Justin Tiwald (PI) (Philosophy, San Francisco State University)

Two questions that have long occupied thinkers and researchers are about the very nature of well-being and the hypothesis that being virtuous is generally good for the virtuous person. In order to give adequate answers to these questions, we need to know how wellbeing “factors in” to a virtuous person’s considerations. My proposed book, Well-Being as an Object of Moral Concern, aims to show how a certain understanding of ethical virtue, based in Confucian thought, helps to answer this question. We all recognize that some virtues, such as charity and benevolence, are directly concerned with improving the welfare of others. But many virtues do not have any obvious direct and overriding concern with well-being. These include courage, trustworthiness and religious reverence. My Confucian-inspired account suggests that virtues are necessarily oriented around what I call relationships of mutual fulfillment, where each party derives certain kinds of benefit when the others benefit. Some virtues are the very traits and aptitudes through which we partake in mutual fulfillment, such as benevolence. Others contribute indirectly, often by providing the special kinds of trust, deference, and respect that make up these relationships, creating spaces, so to speak, in which people’s interests become intertwined.

With this understanding of the virtues in hand, my book proceeds to develop more promising answers to several longstanding questions about virtue and well-being. It offers a theory of welfare that is better suited to an ethics of mutually fulfilling relationships, characterized by desires for goods that are easily grasped through empathy and that play the primary role in motivating and justifying human relationships. These are goods associated with life, growth, and reproduction, construed broadly to include things like developing new skills and teaching others. This theory, which I call the “life fulfillment” account, allows that both subjective and objective considerations determine which particular things are good for us, and it sidesteps many of the problems that have plagued numerous subjectivist and objectivist accounts.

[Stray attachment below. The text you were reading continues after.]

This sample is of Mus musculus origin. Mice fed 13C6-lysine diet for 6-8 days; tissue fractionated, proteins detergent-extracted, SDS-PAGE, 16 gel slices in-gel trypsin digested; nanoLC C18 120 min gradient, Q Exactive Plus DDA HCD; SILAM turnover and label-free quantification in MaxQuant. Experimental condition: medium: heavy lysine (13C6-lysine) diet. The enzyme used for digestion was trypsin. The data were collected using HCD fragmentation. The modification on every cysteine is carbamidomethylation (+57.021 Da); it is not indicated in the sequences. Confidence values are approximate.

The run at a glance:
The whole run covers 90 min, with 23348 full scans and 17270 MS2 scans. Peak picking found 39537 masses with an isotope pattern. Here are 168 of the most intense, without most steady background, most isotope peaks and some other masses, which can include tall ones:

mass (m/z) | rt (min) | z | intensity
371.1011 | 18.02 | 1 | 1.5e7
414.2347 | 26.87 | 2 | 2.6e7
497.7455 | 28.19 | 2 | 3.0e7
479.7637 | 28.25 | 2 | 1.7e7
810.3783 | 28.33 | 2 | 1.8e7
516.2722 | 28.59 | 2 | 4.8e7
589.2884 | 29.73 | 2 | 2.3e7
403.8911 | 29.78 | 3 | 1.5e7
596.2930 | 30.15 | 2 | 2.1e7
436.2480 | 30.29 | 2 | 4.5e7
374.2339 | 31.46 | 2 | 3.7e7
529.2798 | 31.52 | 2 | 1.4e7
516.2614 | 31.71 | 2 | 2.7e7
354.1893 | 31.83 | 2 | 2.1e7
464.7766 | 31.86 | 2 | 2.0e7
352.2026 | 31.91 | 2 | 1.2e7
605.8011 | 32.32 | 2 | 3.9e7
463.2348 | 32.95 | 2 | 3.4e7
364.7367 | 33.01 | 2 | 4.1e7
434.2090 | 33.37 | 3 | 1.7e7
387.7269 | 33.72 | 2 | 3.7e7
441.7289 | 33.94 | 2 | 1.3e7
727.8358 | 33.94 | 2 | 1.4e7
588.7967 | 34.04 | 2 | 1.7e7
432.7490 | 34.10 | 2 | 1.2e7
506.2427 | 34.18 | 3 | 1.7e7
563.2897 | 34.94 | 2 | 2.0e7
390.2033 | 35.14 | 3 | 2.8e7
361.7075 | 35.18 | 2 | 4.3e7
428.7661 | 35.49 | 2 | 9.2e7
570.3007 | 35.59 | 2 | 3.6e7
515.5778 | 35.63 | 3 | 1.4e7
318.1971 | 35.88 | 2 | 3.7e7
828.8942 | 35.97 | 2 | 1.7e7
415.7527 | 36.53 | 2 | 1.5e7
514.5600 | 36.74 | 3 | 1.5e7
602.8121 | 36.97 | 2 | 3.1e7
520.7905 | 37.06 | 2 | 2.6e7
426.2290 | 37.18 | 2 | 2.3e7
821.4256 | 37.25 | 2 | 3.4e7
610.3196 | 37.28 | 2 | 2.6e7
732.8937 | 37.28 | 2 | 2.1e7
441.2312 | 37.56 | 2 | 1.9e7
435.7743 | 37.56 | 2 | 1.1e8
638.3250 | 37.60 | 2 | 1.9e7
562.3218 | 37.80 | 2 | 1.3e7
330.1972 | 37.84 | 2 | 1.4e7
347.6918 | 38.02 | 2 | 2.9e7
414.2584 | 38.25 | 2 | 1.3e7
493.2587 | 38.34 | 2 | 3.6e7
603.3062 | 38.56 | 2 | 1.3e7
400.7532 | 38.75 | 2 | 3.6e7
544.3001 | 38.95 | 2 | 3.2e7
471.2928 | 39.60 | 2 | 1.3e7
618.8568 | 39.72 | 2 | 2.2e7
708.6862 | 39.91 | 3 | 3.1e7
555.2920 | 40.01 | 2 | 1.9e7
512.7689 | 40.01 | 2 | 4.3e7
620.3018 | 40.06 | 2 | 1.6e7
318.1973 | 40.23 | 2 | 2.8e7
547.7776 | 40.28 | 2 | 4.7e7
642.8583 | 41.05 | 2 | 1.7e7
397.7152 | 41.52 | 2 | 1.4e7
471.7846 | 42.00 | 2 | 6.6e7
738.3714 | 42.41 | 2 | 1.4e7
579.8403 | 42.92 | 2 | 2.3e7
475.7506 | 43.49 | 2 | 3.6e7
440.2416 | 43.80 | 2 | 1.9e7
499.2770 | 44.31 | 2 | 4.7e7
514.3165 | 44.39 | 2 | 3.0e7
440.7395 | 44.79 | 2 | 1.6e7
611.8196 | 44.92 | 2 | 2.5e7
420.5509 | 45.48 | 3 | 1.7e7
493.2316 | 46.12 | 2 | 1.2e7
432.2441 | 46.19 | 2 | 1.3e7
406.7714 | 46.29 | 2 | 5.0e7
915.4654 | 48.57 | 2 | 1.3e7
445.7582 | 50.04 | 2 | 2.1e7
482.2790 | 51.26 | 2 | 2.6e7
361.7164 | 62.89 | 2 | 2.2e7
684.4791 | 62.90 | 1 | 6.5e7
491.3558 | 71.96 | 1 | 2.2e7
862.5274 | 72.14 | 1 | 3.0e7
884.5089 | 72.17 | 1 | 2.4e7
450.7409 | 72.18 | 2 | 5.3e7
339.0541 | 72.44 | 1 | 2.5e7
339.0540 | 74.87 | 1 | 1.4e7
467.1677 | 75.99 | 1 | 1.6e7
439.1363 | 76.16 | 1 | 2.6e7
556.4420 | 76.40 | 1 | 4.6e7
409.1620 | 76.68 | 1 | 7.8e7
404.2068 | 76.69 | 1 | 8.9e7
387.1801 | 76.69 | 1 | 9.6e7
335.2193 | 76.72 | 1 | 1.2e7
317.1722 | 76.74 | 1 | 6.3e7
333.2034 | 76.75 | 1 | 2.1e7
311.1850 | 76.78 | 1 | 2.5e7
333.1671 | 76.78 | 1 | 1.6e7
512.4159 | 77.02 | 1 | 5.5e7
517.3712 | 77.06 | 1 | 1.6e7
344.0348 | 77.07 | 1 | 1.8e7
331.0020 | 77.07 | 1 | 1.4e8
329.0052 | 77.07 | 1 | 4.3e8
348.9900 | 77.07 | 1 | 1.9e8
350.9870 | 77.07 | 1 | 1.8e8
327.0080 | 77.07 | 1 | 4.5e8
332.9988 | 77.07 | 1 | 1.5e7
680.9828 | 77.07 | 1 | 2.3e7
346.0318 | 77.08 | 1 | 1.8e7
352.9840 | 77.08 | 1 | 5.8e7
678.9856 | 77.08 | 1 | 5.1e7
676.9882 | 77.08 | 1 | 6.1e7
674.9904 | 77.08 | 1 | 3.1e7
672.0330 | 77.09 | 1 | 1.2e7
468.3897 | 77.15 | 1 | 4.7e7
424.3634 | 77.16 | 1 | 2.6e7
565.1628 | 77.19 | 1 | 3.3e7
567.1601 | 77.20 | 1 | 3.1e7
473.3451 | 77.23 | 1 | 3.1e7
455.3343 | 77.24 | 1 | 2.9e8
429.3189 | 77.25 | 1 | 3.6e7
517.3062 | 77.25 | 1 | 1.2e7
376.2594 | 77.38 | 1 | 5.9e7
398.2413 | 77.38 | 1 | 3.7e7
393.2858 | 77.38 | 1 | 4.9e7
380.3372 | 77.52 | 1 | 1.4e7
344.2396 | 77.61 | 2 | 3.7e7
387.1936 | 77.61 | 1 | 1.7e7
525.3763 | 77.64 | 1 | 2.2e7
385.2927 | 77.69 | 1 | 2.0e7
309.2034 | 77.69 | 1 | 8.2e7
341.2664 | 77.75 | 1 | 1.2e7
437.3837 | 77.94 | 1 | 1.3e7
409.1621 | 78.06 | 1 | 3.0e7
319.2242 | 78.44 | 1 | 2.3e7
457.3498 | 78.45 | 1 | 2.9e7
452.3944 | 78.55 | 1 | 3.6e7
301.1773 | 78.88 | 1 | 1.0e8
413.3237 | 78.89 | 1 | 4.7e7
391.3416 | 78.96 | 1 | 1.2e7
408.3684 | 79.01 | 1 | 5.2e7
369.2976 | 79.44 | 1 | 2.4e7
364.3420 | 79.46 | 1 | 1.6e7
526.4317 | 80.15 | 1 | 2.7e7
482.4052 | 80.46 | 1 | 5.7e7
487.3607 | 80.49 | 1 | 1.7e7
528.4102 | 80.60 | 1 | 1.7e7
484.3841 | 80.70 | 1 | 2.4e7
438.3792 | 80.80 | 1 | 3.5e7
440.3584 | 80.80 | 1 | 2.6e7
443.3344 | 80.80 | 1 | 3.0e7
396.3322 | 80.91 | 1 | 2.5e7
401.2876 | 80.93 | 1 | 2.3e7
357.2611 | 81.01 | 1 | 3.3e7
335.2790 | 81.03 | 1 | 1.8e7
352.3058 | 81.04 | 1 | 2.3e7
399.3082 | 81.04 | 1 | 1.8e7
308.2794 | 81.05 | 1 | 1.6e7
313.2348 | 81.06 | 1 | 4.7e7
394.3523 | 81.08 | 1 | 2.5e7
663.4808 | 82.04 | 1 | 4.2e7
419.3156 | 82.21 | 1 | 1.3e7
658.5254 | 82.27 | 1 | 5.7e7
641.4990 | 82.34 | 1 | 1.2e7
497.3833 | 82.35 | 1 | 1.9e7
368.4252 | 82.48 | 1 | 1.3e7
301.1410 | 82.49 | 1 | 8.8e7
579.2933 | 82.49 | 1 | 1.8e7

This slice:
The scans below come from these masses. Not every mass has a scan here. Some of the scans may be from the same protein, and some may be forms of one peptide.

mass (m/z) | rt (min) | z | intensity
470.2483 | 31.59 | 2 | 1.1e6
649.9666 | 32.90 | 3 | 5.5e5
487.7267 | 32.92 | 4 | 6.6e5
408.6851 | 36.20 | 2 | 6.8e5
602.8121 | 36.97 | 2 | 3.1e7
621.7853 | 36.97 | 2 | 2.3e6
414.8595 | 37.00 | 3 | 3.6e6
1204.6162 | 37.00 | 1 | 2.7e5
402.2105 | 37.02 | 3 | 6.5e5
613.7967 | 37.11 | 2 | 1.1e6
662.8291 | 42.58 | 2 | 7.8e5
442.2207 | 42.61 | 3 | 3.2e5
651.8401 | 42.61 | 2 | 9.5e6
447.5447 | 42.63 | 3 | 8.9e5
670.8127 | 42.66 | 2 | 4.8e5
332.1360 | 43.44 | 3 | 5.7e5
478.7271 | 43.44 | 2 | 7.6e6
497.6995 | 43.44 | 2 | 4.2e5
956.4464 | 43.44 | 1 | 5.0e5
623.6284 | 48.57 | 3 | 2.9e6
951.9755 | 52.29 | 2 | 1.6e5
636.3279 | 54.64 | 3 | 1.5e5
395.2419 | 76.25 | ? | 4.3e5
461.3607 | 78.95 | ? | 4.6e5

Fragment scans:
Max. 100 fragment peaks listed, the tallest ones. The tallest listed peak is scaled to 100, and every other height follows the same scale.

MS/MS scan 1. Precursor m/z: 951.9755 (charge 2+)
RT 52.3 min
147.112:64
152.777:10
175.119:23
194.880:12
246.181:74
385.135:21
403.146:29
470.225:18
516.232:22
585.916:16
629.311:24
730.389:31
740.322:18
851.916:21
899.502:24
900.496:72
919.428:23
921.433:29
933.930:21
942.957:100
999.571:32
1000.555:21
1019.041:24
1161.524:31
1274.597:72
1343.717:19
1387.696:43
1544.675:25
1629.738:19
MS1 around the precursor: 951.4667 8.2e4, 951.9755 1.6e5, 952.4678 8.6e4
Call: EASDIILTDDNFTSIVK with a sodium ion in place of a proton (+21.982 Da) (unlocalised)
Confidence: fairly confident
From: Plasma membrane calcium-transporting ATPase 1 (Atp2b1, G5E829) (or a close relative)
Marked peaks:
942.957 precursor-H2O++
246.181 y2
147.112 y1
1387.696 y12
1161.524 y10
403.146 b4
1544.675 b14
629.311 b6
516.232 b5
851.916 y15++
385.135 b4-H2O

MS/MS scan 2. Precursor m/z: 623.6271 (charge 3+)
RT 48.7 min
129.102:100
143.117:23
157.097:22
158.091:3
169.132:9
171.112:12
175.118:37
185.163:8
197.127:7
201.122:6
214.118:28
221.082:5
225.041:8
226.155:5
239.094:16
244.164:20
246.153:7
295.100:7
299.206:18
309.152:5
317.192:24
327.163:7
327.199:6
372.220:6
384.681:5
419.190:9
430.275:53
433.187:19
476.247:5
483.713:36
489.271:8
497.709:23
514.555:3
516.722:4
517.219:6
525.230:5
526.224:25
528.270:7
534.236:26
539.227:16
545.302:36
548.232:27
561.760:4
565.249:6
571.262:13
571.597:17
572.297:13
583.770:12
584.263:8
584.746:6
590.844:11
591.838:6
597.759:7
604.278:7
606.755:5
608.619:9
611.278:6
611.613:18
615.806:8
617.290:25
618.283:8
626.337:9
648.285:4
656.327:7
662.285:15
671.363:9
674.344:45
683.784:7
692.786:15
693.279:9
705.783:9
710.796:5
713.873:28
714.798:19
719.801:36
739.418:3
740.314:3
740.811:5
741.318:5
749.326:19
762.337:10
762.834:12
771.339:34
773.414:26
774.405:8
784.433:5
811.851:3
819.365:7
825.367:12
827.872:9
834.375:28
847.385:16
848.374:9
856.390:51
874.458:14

This Confucian-inspired approach also enables us to challenge a popular way of testing for linkages between being virtuous and being well off, which looks for strong correlations between well-being and acting from disinterested or altruistic motives. I contend that we would be better served by a theory of virtue that emphasizes one’s own mutual identity with larger networks of people. This conception of virtuous motivation is neither purely disinterested nor purely self-interested, much as the desire that one’s own team win a competition is neither disinterested or self-interested. Here I build on a modest but growing body of research that proposes that ethical behavior often is better motivated by a sense of merging or “oneness” with larger wholes, rather than by altruistic perspective-taking or empathy.

The combined effect of these arguments is to take ideas embedded in a philosophical and religious tradition that has shaped more than a quarter of the world’s population, one that builds on even more widely-shared views about the central place of relationships in ethics, and create from them a systematic account of the good life that is powerful and appealing on its own merits.